If a show ends within a few seasons, this recipe works well enough. The writers keep the central couple apart for two seasons, allow them to get together, perhaps introduce some tension or even break them up, and then round things out with reconciliation or renewed commitment in the finale.
But if a show that lasts over five years, this formula sours into a cruel parody of itself. As the fights continue, the one-time super-couple devolves into a hollow on-and-off relationship.
The inability of two fully grown adults to work through their problems stops reading as a fated romance and starts seeming more like irreconcilable differences. If Ross and Rachel couldn’t make it work for a decade, maybe they shouldn’t be together at all. Given enough time, the “will-they-won’t-they” formula practically guarantees that a TV show will wind up glamorizing a profoundly dysfunctional couple.
This Goes Right to the Top
If shows work under the assumption that the only way to keep a viewer interested in a love story is to prolong the couple’s union, then of course TV couples are going to deflate their once-profound romance. But far worse than tainting their OTPs, these TV shows also poison a viewer’s idea of a good relationship. It becomes not just commonplace, but actually profound and romantic to endure disrespect for years at a time.
Meaningful, true love becomes coded as difficult, fight-ridden, and tense, instead of supportive, generous, and considerate. Almost against its own will, the romantic sitcom doesn’t actually represent a valuable romance. Instead, it inadvertently shows viewers the perturbing discrepancy between a healthy relationship and “good” TV.
Experiments > Endgame
There are better love stories available, but they’re difficult to identify because they’re so often untold. Like Joey and Rachel or Michael and Jane, they’re experiments, not endgame. But then again, every great invention starts as a hypothesis.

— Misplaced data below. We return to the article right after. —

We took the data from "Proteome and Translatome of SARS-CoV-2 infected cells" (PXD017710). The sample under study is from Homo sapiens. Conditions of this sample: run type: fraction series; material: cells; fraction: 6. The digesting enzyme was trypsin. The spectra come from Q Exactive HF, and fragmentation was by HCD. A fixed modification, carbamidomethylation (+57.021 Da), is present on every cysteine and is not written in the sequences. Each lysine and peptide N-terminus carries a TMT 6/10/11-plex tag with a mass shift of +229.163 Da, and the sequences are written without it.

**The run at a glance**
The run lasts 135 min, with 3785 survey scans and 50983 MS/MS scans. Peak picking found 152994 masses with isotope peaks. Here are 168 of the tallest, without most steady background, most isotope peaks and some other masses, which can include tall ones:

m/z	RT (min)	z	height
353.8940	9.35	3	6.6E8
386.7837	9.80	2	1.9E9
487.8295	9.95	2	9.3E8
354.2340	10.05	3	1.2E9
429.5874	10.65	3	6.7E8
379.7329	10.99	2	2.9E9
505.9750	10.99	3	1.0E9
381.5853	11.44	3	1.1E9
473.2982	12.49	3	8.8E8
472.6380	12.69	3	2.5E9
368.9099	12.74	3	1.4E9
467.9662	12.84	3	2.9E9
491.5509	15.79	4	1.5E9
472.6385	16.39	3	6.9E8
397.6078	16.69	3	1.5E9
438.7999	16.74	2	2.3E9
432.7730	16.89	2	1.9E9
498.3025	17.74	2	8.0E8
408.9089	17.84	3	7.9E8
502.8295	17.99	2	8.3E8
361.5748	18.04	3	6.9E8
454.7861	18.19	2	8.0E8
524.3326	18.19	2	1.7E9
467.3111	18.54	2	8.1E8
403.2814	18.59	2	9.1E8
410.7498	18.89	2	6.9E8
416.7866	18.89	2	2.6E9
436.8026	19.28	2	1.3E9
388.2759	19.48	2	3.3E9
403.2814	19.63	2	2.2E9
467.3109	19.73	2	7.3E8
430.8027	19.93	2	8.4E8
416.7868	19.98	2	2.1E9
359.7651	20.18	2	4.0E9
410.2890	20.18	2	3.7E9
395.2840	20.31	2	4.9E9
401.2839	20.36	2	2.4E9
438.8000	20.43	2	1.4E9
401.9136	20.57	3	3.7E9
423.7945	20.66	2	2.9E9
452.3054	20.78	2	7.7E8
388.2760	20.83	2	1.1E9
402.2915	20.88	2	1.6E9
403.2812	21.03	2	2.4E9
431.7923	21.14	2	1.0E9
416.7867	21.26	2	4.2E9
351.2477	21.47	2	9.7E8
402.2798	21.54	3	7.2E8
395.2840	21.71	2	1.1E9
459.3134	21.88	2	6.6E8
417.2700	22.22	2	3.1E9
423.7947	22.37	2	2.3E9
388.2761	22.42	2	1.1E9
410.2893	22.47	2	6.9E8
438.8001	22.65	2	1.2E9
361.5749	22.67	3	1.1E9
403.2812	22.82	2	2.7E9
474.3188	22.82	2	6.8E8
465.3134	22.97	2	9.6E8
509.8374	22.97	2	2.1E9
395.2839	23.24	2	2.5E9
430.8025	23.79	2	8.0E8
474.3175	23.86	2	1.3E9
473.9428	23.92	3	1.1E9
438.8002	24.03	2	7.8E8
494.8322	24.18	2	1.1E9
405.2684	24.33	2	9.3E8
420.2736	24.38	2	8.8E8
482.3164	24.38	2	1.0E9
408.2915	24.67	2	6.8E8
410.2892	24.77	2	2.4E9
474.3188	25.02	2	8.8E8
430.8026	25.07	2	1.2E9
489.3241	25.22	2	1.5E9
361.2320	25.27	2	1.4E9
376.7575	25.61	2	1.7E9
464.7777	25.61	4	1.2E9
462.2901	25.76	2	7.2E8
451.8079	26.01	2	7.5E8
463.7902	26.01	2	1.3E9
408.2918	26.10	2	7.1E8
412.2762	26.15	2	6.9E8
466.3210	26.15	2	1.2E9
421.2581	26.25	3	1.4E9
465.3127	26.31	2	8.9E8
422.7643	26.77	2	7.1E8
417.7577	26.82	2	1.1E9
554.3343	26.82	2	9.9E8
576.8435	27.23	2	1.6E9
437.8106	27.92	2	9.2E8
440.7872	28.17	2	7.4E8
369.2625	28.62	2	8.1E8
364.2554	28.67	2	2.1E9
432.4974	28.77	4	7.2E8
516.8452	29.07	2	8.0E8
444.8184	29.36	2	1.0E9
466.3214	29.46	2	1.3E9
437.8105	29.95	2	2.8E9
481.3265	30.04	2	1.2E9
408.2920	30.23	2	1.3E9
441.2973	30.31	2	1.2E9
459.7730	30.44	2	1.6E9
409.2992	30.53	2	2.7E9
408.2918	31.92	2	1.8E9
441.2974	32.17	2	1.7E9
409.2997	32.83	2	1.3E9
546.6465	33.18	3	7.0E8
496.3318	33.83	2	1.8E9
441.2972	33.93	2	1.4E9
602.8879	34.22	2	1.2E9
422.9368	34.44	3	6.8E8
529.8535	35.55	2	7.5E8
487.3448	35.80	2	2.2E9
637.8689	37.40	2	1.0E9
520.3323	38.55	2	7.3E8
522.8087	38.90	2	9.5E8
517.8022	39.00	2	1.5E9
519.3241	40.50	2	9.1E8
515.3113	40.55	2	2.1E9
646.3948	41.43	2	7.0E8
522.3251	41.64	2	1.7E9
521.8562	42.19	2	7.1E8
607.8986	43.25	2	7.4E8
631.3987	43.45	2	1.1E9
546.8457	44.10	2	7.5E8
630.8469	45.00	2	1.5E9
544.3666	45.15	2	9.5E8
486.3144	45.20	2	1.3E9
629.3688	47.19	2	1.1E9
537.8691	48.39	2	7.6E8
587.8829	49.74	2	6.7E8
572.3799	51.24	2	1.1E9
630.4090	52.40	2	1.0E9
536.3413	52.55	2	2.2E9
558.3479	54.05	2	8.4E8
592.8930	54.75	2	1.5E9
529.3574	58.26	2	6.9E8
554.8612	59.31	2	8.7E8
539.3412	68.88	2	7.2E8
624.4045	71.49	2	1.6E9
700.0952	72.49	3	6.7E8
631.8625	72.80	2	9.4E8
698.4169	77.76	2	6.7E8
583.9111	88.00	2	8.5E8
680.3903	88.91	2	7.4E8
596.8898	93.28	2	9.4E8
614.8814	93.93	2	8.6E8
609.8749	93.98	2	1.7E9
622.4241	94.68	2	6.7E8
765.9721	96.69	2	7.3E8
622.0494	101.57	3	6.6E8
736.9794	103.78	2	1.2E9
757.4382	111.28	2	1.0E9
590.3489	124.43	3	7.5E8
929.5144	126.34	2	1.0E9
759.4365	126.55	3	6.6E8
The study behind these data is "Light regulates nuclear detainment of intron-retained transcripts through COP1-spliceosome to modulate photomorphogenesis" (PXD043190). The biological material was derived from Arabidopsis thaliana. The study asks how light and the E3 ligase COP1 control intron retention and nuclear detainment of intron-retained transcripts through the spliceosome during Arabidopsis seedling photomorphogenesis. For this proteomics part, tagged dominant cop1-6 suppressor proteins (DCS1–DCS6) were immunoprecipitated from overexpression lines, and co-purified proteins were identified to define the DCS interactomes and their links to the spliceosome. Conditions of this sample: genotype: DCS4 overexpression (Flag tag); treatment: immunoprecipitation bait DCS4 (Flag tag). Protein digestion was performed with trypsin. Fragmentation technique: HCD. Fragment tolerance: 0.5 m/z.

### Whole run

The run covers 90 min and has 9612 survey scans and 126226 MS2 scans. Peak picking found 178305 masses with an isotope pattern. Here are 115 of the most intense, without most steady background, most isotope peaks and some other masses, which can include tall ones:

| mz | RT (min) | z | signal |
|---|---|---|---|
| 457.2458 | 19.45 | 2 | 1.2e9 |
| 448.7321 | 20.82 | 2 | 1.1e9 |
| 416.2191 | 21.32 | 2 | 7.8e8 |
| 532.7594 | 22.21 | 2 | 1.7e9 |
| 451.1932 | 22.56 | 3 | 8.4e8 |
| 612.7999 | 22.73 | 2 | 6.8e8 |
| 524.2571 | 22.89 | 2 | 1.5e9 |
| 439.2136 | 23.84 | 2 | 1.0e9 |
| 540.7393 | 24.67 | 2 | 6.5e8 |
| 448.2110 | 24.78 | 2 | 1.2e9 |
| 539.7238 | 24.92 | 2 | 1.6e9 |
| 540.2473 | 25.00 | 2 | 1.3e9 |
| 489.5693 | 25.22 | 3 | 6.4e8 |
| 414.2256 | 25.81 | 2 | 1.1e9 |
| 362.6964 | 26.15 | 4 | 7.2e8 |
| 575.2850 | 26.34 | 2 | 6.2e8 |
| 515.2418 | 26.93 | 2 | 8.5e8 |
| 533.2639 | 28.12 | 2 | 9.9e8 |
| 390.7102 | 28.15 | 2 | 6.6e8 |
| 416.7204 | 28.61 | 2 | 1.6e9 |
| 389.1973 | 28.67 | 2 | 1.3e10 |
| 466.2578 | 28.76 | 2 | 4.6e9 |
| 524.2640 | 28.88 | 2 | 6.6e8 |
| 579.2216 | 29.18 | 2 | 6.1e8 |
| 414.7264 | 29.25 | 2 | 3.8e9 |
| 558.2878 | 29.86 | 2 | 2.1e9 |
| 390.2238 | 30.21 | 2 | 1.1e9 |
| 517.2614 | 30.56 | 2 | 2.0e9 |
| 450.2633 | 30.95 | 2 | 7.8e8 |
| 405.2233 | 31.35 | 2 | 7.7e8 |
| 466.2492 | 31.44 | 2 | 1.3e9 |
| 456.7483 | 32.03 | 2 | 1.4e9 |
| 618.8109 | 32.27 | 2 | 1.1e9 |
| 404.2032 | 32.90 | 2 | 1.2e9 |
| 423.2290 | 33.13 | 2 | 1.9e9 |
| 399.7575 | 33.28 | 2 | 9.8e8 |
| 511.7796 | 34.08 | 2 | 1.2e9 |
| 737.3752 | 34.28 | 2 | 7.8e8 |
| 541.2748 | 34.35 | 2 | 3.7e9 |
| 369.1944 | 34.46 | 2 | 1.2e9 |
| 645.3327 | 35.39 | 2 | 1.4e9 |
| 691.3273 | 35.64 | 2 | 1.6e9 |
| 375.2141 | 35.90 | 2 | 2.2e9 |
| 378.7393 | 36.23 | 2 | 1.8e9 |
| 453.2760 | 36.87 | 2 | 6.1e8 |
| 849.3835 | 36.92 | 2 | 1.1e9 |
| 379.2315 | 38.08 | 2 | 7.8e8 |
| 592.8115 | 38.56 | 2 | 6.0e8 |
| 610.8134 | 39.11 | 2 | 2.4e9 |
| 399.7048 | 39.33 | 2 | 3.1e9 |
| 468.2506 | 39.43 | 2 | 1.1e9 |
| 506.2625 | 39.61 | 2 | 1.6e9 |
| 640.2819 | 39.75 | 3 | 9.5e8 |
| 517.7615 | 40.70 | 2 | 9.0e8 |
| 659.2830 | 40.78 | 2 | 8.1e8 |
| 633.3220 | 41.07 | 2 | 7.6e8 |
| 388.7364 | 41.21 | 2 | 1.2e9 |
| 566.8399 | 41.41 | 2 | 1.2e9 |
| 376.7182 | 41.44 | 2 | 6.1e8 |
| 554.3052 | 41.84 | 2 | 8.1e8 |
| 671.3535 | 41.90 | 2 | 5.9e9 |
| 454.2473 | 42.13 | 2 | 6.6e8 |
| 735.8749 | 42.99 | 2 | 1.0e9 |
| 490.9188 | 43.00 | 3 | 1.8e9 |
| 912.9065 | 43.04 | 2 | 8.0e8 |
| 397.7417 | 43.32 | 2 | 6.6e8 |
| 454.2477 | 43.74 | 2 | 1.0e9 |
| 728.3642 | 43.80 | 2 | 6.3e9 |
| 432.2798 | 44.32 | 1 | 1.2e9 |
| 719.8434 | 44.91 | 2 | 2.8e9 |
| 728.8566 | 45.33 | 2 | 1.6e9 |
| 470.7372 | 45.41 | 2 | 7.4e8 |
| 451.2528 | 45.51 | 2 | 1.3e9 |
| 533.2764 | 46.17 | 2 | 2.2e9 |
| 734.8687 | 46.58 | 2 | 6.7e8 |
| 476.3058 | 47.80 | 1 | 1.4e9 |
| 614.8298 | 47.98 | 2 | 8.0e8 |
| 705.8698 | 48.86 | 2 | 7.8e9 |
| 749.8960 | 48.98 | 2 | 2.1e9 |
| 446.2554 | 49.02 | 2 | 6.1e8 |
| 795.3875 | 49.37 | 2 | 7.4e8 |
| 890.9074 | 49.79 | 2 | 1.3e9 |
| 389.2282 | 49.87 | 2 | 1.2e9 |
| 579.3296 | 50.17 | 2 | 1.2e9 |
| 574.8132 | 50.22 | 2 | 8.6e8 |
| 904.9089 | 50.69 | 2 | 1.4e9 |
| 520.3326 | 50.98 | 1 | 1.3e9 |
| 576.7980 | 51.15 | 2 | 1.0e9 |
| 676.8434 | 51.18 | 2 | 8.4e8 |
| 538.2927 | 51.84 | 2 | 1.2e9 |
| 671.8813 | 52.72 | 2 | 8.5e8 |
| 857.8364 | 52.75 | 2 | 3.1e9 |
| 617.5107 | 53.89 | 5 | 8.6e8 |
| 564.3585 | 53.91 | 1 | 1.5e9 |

By valuing the sitcom couples whose healthy love stories are cut short, we can experiment with our viewing habits, even if we can’t interfere with the writer’s room.
These brief flashes of tenderness, kindness, and steadiness are bold experiments where TV celebrates the love that is offered freely, instead of so-called love that comes with conditions and expectations or relies on miscommunication and conflict for interest.
In Praise of Steadiness
Instead of glamorizing brooding boy pain and equating sexiness with being inconsiderate, we might take a cue from Joey Tribbiani and Michael Cordero. In prioritizing male characters who naturally offer love and generosity, we would celebrate men who are kind because they cultivate that part of themselves, not because they’re forced into better behavior by a long-suffering partner.
We might lament that consideration and stability have so long been undersold as uninteresting and insignificant, in comparison to a bad boy on a maturity quest. To do so would not just ennoble the good men sidelined by TV shows, but to offer ourselves kinder, gentler ways of understanding how to give and receive love.
In her excellent new book I Like To Watch, Pulitzer-prize winning TV critic Emily Nussbaum describes the unique formal features of TV, specifically focusing on how TV relies on a fan to “keep inviting her favorite show back in.” And along with a show comes all its baggage: Friends’ poisonous celebration of Ross’ toxic masculinity, Jane the Virgin’s inability to resist a male work-in-progress, instead of an already-considerate partner. Witnessing a years-long romance, even if it’s filtered through a TV screen, can’t help but shape our own ideas of love. As we turn on our screens, we might take a moment to consider just who and what we’re inviting into our homes.